On a national basis, residential electricity prices and bills are expected to decrease in the period from 2017-18 to 2020-21. This trend is primarily driven by wholesale costs reducing in South East Queensland, Victoria, South Australia and Tasmania. The reduction is driven by the estimated entry of 9,732 MW of accredited, committed or expected new generation and battery storage.

… The wholesale cost reductions are larger than the expected slight increase in network costs and higher environmental costs that are driven by increasing costs associated with the Small-scale Renewable Energy Scheme (SRES).

The 9,732 MW of new generation and battery storage that is expected to enter the NEM over the analysis period is comprised of:

  • • 8,961 MW of new large-scale intermittent generation.
  • • 566 MW of new thermal generation and upgraded capacity of existing generators
  • • 205 MW of battery storage, supported by jurisdictional programs.
What about the new solar PV? That’s not counted in the 9GW?

Australia is adding renewables at an astonishing rate:

How about a 350% increase in the growth of renewables in just one year: We added 1,042 MW of renewable generation in 2018 but will put in an amazing 3,663 MW in the 2019 financial year. We added 30 MW of battery storage in the last year then 75MW is coming this financial year. (see 2.2 p8) This reduced the cost of wholesale electricity from bleeding point to “slightly less”. It’s a temporary blip down from a volatile spike. But the long term trend is up, up, up.

Environmental costs are going up primarily due to the Rooftop Solar PV (Called the SRES)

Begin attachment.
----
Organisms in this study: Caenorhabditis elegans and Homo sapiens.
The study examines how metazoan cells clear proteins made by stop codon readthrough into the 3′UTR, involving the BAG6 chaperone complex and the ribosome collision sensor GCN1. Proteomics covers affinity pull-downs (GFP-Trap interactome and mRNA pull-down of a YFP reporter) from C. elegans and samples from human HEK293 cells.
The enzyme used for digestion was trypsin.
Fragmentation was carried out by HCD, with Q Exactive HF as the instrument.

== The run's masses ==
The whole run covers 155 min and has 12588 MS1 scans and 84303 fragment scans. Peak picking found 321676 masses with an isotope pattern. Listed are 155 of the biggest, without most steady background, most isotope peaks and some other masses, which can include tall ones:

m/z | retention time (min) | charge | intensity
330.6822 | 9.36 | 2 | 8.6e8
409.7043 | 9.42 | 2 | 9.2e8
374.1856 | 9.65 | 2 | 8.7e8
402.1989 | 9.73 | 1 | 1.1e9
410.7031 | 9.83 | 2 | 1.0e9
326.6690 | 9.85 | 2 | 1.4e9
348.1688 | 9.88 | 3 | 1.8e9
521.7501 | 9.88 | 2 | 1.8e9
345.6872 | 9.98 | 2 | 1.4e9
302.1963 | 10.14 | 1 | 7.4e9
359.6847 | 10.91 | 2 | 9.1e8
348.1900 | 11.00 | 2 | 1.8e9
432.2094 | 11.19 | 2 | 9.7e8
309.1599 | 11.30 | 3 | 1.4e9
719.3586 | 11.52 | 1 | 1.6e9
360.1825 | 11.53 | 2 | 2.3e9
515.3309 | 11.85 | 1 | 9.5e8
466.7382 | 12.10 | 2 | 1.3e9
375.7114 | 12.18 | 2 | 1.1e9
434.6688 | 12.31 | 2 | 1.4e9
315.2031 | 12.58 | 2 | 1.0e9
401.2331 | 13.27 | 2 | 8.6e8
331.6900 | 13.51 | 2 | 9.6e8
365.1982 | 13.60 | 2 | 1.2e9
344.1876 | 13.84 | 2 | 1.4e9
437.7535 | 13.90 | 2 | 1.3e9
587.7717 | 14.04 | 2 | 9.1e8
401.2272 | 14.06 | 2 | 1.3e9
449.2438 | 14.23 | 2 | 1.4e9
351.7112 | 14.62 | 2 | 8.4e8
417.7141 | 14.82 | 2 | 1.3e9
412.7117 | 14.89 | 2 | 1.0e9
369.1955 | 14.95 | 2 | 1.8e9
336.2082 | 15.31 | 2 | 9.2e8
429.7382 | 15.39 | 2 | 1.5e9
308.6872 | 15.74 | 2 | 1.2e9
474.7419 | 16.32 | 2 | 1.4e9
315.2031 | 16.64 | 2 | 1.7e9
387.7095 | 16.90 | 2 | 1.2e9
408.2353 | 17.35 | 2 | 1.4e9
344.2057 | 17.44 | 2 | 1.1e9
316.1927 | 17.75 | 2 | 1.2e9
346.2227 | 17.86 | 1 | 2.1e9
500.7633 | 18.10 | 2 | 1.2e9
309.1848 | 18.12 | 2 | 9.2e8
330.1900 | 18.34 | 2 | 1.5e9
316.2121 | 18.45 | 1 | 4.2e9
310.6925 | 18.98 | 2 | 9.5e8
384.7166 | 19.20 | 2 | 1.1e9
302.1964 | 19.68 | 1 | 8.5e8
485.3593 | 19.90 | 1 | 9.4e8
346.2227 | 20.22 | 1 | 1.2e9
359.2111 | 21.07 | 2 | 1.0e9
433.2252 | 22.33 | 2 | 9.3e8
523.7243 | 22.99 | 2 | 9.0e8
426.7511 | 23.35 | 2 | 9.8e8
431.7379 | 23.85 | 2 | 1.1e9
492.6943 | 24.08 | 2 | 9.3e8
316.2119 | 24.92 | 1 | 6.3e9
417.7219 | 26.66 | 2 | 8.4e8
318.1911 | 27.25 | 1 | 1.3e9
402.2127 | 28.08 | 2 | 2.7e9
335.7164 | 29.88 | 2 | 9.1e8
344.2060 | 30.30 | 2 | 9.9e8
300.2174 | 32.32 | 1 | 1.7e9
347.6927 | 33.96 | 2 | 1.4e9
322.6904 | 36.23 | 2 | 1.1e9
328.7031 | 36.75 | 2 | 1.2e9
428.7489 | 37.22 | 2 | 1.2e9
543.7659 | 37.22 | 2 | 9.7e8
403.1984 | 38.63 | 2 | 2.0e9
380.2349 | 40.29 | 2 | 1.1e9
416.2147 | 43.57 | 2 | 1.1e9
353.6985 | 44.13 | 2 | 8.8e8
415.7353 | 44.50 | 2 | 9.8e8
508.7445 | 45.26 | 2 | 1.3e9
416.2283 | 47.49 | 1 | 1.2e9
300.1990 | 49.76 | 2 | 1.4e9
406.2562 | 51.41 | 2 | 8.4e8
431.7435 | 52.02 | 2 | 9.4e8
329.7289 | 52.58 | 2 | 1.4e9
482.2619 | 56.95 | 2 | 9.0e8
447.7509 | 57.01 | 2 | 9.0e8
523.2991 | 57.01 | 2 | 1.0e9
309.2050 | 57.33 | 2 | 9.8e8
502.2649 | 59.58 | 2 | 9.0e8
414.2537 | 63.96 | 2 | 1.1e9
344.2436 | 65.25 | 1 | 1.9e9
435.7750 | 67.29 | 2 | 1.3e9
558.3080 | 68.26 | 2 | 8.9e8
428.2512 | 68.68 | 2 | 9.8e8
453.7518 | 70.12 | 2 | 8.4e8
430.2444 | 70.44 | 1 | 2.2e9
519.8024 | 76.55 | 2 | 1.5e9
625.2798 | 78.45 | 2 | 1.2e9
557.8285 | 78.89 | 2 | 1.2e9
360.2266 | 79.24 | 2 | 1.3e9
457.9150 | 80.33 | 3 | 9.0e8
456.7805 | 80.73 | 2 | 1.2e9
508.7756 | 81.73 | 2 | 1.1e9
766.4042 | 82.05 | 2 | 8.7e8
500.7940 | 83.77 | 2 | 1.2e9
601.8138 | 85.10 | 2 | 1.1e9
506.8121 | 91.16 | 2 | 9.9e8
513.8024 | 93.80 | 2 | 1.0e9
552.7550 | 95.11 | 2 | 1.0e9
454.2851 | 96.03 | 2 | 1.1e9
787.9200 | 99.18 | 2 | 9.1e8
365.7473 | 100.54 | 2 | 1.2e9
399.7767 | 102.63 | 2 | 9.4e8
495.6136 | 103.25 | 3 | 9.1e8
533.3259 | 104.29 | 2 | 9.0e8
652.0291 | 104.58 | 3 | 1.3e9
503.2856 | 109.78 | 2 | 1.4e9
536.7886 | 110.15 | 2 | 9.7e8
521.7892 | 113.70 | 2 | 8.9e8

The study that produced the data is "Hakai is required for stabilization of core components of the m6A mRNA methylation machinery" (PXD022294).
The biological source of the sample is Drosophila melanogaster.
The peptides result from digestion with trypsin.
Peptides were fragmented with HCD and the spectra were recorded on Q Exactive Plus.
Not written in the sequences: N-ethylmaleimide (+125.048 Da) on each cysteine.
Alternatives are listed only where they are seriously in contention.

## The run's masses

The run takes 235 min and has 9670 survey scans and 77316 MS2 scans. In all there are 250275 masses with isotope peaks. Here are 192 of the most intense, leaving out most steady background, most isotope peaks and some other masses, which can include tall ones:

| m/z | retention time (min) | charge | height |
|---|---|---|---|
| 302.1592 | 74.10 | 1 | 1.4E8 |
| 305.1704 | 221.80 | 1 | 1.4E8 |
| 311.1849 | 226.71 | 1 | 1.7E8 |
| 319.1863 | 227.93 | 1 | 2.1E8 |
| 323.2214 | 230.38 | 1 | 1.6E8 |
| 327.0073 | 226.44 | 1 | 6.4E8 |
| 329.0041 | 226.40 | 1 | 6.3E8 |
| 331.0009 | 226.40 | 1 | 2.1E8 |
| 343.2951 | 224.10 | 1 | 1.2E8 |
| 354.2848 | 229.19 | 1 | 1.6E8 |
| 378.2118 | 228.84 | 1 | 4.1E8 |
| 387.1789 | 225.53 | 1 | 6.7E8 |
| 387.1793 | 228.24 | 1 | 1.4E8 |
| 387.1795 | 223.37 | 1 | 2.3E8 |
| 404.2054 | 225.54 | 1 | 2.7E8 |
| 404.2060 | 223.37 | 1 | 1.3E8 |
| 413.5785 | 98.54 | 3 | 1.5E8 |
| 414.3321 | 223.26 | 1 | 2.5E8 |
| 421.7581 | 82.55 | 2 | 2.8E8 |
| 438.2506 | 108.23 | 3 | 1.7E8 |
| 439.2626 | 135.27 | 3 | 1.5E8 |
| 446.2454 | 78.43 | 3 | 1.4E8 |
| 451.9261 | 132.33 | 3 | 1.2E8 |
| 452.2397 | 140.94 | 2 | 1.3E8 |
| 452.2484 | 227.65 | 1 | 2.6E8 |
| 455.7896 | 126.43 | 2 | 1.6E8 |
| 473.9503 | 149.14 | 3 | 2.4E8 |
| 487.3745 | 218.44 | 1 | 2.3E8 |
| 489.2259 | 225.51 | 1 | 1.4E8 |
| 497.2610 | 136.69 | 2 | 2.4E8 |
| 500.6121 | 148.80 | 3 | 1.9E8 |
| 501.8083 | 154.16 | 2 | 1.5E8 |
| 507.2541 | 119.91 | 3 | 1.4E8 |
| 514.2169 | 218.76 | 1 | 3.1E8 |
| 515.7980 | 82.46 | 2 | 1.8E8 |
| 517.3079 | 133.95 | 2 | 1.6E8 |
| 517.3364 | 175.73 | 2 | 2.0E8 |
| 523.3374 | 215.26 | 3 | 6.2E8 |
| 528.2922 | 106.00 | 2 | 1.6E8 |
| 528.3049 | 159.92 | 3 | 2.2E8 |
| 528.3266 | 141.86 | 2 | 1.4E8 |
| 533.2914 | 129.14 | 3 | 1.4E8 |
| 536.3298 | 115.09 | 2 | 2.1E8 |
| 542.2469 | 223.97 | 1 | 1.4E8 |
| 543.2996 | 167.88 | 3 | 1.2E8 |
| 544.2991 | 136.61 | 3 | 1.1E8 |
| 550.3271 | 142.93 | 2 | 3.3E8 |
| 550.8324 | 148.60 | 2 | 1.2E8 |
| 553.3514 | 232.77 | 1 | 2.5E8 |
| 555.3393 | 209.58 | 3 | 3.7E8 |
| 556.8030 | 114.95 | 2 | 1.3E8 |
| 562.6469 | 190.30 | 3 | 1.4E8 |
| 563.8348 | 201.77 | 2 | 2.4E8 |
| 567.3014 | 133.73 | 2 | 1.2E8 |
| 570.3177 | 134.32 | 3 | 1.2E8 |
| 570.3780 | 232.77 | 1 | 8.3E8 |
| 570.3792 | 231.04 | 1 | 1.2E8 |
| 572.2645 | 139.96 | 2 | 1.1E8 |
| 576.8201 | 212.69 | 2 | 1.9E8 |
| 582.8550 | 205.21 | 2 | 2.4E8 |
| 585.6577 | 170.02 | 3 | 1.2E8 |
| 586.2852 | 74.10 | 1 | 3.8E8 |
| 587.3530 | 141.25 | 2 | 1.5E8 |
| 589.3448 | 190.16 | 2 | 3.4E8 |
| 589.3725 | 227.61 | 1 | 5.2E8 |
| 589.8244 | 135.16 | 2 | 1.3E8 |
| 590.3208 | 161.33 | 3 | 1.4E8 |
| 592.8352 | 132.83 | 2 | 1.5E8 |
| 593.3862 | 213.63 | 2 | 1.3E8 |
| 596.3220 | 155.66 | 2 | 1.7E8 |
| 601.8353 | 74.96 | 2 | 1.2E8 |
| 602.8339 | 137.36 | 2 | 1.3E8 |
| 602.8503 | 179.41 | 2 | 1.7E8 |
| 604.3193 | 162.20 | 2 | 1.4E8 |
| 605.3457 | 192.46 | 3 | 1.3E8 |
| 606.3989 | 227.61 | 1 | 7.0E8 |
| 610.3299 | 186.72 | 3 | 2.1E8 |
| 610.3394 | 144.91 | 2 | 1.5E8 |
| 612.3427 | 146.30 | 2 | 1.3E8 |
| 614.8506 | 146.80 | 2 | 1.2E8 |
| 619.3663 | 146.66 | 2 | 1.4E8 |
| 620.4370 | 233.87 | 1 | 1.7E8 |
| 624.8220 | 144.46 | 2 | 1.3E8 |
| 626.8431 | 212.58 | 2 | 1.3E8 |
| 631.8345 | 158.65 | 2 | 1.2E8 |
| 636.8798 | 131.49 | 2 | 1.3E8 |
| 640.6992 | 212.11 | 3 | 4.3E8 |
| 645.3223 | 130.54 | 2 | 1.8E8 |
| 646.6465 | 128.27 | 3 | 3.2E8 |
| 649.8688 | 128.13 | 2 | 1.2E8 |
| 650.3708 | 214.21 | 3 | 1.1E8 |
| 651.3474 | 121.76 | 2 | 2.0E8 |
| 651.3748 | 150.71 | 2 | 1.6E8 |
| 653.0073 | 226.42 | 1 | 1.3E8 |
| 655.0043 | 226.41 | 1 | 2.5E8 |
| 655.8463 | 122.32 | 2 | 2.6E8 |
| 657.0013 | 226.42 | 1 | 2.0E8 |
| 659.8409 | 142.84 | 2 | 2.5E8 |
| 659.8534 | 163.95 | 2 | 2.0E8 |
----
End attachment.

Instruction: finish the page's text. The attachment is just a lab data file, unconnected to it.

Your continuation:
Of all the renewables going onto the grid, the cost burden that is rising the fastest is rooftop solar, not wind or solar thermal even though they are being added at record levels.

Environmental policy costs directly account for 3 to 14 per cent of a representative customer’s annual bill, depending on the jurisdiction in 2017-18. Environmental policy costs are increasing in most jurisdictions over the reporting period, primarily due to the continued growth in solar penetration and the consequent increase in costs for the Small Scale Renewable Energy Scheme (SRES). (Summary, paragraph 14-15)

In Queensland, not only is half the cost of the panel paid through the SRES scheme (which means it comes from other consumers) but the other half of the cost is paid as a no-interest loan from the Queensland government. (Section B4, p68). This plan which will make electricity more expensive is called the Queensland Affordable Energy Plan. Naturally.

As if that wasn’t enough, the Queensland government pays a $50 rebate, and has a Solar Future Program as well:

The aim of the program is to have 1 million rooftops or 3,000 megawatts of solar PV in Queensland by 2020. The program’s initiatives include reforming feed-in tariffs, statutory voltage limits and Solar 150 (large-scale solar investment).

Subsidies pile on subsidies. How many ways can the government help the ailing, uncompetitive, pointless renewables industry?

For Australia: we’ve got two more years of increasing the unreliable, unnecessary, expensive parts of our grid:

• Wholesale costs, wholesale price volatility and the wholesale contract market continue to be affected by environmental policy, with increased levels of intermittent generation, incentivised by the large-scale renewable energy target (LRET). As the LRET target for 2020 is expected to be met through the large volume of new renewable investments in the coming years, and the price of large-scale generation certificates (LGC) is expected to fall significantly as a result, the LRET is not expected to drive additional investment in new renewable projects after 2020.

REFERENCE

Price Trends 2018 Report, Australian Energy Market Commission (AEMC).